Taking a stand on Charlottesville, technology companies seek balance with free speech


For Silicon Valley companies that must balance the right to free speech with the risk of empowering and broadcasting abhorrent beliefs, the violence in Charlottesville has been a clarifying moment.

In a cascade of notes to employees and public statements, technology executives rushed to condemn the hatred and bigotry that underlay an attack on protesters who were rallying against a white supremacist march in Virginia. Apple CEO Tim Cook specifically denounced Donald Trump for asserting “a moral equivalence between white supremacists and Nazis” and told his employees the company would match donations to anti-discrimination groups to which he was personally directing $2 million.

There were more concrete developments than C-suite condemnations. One after another, companies moved to cut off services to customers linked to the bloodshed and to the constellation of beliefs surrounding it – or, at the minimum, to reiterate that they could.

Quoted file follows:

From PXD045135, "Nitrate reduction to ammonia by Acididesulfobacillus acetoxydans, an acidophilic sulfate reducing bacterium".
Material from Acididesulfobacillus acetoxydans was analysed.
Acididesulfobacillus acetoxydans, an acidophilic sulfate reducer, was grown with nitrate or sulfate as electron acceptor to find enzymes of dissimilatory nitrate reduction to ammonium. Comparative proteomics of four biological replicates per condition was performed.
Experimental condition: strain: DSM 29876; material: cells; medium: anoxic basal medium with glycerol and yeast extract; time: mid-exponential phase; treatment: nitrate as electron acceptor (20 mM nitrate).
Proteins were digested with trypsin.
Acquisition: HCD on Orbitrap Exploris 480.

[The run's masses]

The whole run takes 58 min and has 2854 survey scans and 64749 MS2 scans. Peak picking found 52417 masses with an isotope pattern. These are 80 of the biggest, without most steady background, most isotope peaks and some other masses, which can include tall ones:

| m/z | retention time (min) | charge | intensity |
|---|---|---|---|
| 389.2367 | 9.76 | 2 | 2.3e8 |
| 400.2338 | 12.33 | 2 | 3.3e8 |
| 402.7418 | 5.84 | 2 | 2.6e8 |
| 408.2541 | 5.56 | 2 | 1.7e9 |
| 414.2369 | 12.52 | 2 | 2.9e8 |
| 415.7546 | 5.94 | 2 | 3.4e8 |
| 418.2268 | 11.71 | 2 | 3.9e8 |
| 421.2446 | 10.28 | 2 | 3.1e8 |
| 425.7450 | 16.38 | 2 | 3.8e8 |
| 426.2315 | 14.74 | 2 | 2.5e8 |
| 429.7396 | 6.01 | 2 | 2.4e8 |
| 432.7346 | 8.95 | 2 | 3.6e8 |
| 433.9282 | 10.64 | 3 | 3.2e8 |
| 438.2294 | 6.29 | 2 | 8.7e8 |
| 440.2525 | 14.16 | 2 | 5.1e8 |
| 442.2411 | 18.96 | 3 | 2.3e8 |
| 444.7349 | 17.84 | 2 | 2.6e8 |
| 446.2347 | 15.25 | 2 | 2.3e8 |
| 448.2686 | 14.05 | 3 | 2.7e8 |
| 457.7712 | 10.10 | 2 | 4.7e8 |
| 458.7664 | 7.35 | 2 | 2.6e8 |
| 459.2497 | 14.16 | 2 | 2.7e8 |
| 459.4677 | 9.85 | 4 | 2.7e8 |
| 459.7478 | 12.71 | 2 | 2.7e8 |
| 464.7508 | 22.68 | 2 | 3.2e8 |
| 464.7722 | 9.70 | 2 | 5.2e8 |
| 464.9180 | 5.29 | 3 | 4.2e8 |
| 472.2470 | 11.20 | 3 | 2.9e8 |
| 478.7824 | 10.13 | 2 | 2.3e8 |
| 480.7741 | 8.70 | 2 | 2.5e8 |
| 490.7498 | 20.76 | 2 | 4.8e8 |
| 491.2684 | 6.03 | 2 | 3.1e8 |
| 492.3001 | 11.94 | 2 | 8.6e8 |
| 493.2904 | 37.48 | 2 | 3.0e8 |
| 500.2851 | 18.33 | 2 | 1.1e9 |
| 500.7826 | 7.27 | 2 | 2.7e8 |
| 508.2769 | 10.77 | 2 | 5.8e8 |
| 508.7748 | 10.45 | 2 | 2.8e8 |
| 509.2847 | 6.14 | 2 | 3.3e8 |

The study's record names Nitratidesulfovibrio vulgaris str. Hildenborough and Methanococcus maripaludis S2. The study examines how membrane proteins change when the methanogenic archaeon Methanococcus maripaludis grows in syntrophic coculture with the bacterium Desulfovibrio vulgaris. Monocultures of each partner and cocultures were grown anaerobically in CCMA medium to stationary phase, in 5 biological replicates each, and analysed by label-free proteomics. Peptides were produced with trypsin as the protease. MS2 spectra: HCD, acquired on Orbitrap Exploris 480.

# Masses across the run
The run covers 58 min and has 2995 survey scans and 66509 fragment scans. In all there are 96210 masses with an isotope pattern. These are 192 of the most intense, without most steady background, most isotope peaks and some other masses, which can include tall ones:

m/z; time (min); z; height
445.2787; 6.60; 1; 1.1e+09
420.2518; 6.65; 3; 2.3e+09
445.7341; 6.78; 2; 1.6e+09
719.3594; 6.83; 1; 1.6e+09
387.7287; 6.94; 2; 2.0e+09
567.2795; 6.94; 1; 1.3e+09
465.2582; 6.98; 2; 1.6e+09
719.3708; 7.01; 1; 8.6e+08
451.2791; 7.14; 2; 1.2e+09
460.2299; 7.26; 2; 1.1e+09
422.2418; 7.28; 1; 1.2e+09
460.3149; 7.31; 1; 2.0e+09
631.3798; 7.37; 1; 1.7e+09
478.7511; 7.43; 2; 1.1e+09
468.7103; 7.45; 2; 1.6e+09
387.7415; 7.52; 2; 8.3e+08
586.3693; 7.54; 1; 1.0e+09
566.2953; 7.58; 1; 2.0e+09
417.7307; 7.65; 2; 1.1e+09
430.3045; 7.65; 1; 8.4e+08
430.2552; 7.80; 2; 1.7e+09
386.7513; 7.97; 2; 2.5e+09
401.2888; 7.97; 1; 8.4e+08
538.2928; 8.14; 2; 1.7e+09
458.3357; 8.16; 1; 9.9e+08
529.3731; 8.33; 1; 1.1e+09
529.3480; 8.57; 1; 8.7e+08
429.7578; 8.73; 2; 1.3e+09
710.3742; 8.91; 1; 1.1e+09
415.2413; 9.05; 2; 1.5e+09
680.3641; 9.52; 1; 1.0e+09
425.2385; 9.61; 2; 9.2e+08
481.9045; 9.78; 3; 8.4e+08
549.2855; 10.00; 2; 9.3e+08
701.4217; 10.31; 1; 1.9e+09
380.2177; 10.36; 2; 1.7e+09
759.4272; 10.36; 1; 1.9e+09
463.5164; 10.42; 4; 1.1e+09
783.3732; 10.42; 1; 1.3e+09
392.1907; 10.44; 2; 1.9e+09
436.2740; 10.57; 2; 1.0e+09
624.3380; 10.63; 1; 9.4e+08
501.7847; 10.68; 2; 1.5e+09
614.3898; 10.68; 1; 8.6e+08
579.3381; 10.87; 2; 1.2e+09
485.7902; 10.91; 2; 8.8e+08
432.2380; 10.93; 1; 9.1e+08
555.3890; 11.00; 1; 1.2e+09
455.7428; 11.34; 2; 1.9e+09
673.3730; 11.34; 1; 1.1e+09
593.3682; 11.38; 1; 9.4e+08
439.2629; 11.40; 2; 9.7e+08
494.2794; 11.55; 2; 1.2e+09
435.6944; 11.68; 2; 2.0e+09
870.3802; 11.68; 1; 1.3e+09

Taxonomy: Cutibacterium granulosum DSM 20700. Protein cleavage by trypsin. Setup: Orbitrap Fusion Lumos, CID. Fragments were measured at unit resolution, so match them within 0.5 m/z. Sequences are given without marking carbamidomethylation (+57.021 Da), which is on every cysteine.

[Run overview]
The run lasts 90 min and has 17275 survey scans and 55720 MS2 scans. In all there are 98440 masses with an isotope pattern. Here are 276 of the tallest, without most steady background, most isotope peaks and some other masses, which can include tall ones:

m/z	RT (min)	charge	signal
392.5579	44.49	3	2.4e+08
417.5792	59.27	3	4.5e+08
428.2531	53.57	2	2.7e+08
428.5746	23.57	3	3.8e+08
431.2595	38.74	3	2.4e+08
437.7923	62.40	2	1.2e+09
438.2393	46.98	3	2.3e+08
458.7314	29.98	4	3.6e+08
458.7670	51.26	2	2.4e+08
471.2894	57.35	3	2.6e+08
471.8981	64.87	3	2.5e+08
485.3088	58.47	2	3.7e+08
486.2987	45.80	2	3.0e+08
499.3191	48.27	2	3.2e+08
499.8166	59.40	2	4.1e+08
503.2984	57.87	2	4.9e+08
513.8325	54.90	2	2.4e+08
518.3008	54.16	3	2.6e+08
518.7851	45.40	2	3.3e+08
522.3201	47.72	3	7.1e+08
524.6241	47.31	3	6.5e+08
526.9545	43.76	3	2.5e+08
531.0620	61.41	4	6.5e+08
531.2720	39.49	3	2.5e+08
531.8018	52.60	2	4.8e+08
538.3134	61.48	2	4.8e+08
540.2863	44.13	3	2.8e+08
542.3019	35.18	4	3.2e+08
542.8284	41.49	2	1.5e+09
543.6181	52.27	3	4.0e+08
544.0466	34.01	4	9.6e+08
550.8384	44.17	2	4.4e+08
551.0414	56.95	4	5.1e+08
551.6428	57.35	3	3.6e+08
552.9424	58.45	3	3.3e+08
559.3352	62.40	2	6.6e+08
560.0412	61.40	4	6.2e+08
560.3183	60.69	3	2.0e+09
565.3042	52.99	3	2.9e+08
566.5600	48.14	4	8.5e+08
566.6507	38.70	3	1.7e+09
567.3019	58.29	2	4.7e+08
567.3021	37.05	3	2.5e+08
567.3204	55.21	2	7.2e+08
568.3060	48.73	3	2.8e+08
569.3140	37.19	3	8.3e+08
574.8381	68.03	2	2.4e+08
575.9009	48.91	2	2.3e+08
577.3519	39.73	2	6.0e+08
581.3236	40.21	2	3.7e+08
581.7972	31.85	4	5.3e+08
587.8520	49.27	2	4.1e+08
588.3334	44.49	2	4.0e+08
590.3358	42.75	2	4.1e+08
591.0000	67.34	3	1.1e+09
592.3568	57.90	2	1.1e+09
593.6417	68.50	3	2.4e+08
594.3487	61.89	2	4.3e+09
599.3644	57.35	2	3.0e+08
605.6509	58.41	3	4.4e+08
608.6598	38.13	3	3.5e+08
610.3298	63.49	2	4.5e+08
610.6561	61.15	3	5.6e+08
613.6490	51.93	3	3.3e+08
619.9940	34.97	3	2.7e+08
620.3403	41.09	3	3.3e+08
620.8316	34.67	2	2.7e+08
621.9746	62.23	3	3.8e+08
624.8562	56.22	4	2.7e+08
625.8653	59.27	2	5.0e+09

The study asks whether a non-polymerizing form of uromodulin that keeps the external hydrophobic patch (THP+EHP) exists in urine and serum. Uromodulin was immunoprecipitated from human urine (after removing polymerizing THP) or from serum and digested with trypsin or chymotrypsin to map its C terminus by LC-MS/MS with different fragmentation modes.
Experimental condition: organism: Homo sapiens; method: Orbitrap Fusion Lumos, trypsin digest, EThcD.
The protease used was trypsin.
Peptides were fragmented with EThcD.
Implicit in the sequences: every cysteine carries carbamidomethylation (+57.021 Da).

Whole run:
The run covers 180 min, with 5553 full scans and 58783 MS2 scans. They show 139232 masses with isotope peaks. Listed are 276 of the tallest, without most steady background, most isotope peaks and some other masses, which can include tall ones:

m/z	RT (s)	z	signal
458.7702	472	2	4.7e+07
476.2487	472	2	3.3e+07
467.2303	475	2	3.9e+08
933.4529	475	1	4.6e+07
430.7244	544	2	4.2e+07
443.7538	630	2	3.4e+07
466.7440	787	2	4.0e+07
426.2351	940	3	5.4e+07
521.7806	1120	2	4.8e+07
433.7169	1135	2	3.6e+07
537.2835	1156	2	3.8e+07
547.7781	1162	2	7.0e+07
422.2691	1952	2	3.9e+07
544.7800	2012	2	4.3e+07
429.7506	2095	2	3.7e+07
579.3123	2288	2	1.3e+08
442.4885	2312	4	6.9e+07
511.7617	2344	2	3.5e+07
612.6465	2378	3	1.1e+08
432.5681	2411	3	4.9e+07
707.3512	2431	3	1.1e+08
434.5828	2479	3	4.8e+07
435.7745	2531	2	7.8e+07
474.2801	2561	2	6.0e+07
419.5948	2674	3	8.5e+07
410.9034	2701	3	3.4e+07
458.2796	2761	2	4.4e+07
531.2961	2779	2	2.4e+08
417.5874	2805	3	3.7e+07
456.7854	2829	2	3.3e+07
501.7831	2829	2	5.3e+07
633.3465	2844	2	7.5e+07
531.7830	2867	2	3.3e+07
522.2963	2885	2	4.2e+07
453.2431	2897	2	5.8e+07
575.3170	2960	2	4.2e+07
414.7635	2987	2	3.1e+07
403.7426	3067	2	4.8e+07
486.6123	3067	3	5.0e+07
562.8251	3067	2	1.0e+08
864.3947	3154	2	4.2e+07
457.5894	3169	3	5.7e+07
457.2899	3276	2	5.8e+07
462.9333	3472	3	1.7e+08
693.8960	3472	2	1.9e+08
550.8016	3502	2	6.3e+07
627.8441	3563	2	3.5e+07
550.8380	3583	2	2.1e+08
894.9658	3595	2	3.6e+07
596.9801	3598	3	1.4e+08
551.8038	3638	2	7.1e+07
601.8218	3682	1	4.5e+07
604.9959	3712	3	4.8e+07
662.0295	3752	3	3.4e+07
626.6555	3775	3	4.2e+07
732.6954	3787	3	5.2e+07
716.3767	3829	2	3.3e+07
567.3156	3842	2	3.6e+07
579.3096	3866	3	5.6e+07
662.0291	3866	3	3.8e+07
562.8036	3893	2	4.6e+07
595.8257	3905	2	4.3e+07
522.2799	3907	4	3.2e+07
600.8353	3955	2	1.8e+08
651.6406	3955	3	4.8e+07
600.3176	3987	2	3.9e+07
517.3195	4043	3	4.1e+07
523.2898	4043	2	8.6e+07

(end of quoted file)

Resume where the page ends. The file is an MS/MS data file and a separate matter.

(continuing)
Domain name service provider GoDaddy said it would no longer work with the neo-Nazi forum Daily Stormer, as did Google and Cloudflare, whose CEO called the site “reprehensible”.

Facebook CEO Mark Zuckerberg vowed in a post that the company would be vigilant in removing posts that promote “hate crimes or acts of terrorism.” PayPal released a statement saying it would not provide services to groups like the Ku Klux Klan or Nazis that “promote hate, violence or racial intolerance”, and Apple nixed Apple Pay support for websites that sell white supremacist apparel. Uber said in a statement that it opposed “discrimination of any kind” and retained the right to ban users from the app.

Even the dating app OKCupid piled on, saying in a tweet that after discovering a white supremacist using the app, “Within ten minutes we banned him for life.”

In explaining those moves, companies said they were simply hewing to preexisting policies that govern how their services are used and prohibit violent threats.

“This is not a shift or new policy, just a reiteration of our existing commitment to remaining vigilant against the advancement of hate, intolerance and violence on our platforms,” PayPal spokesman Justin Higgs said in an email.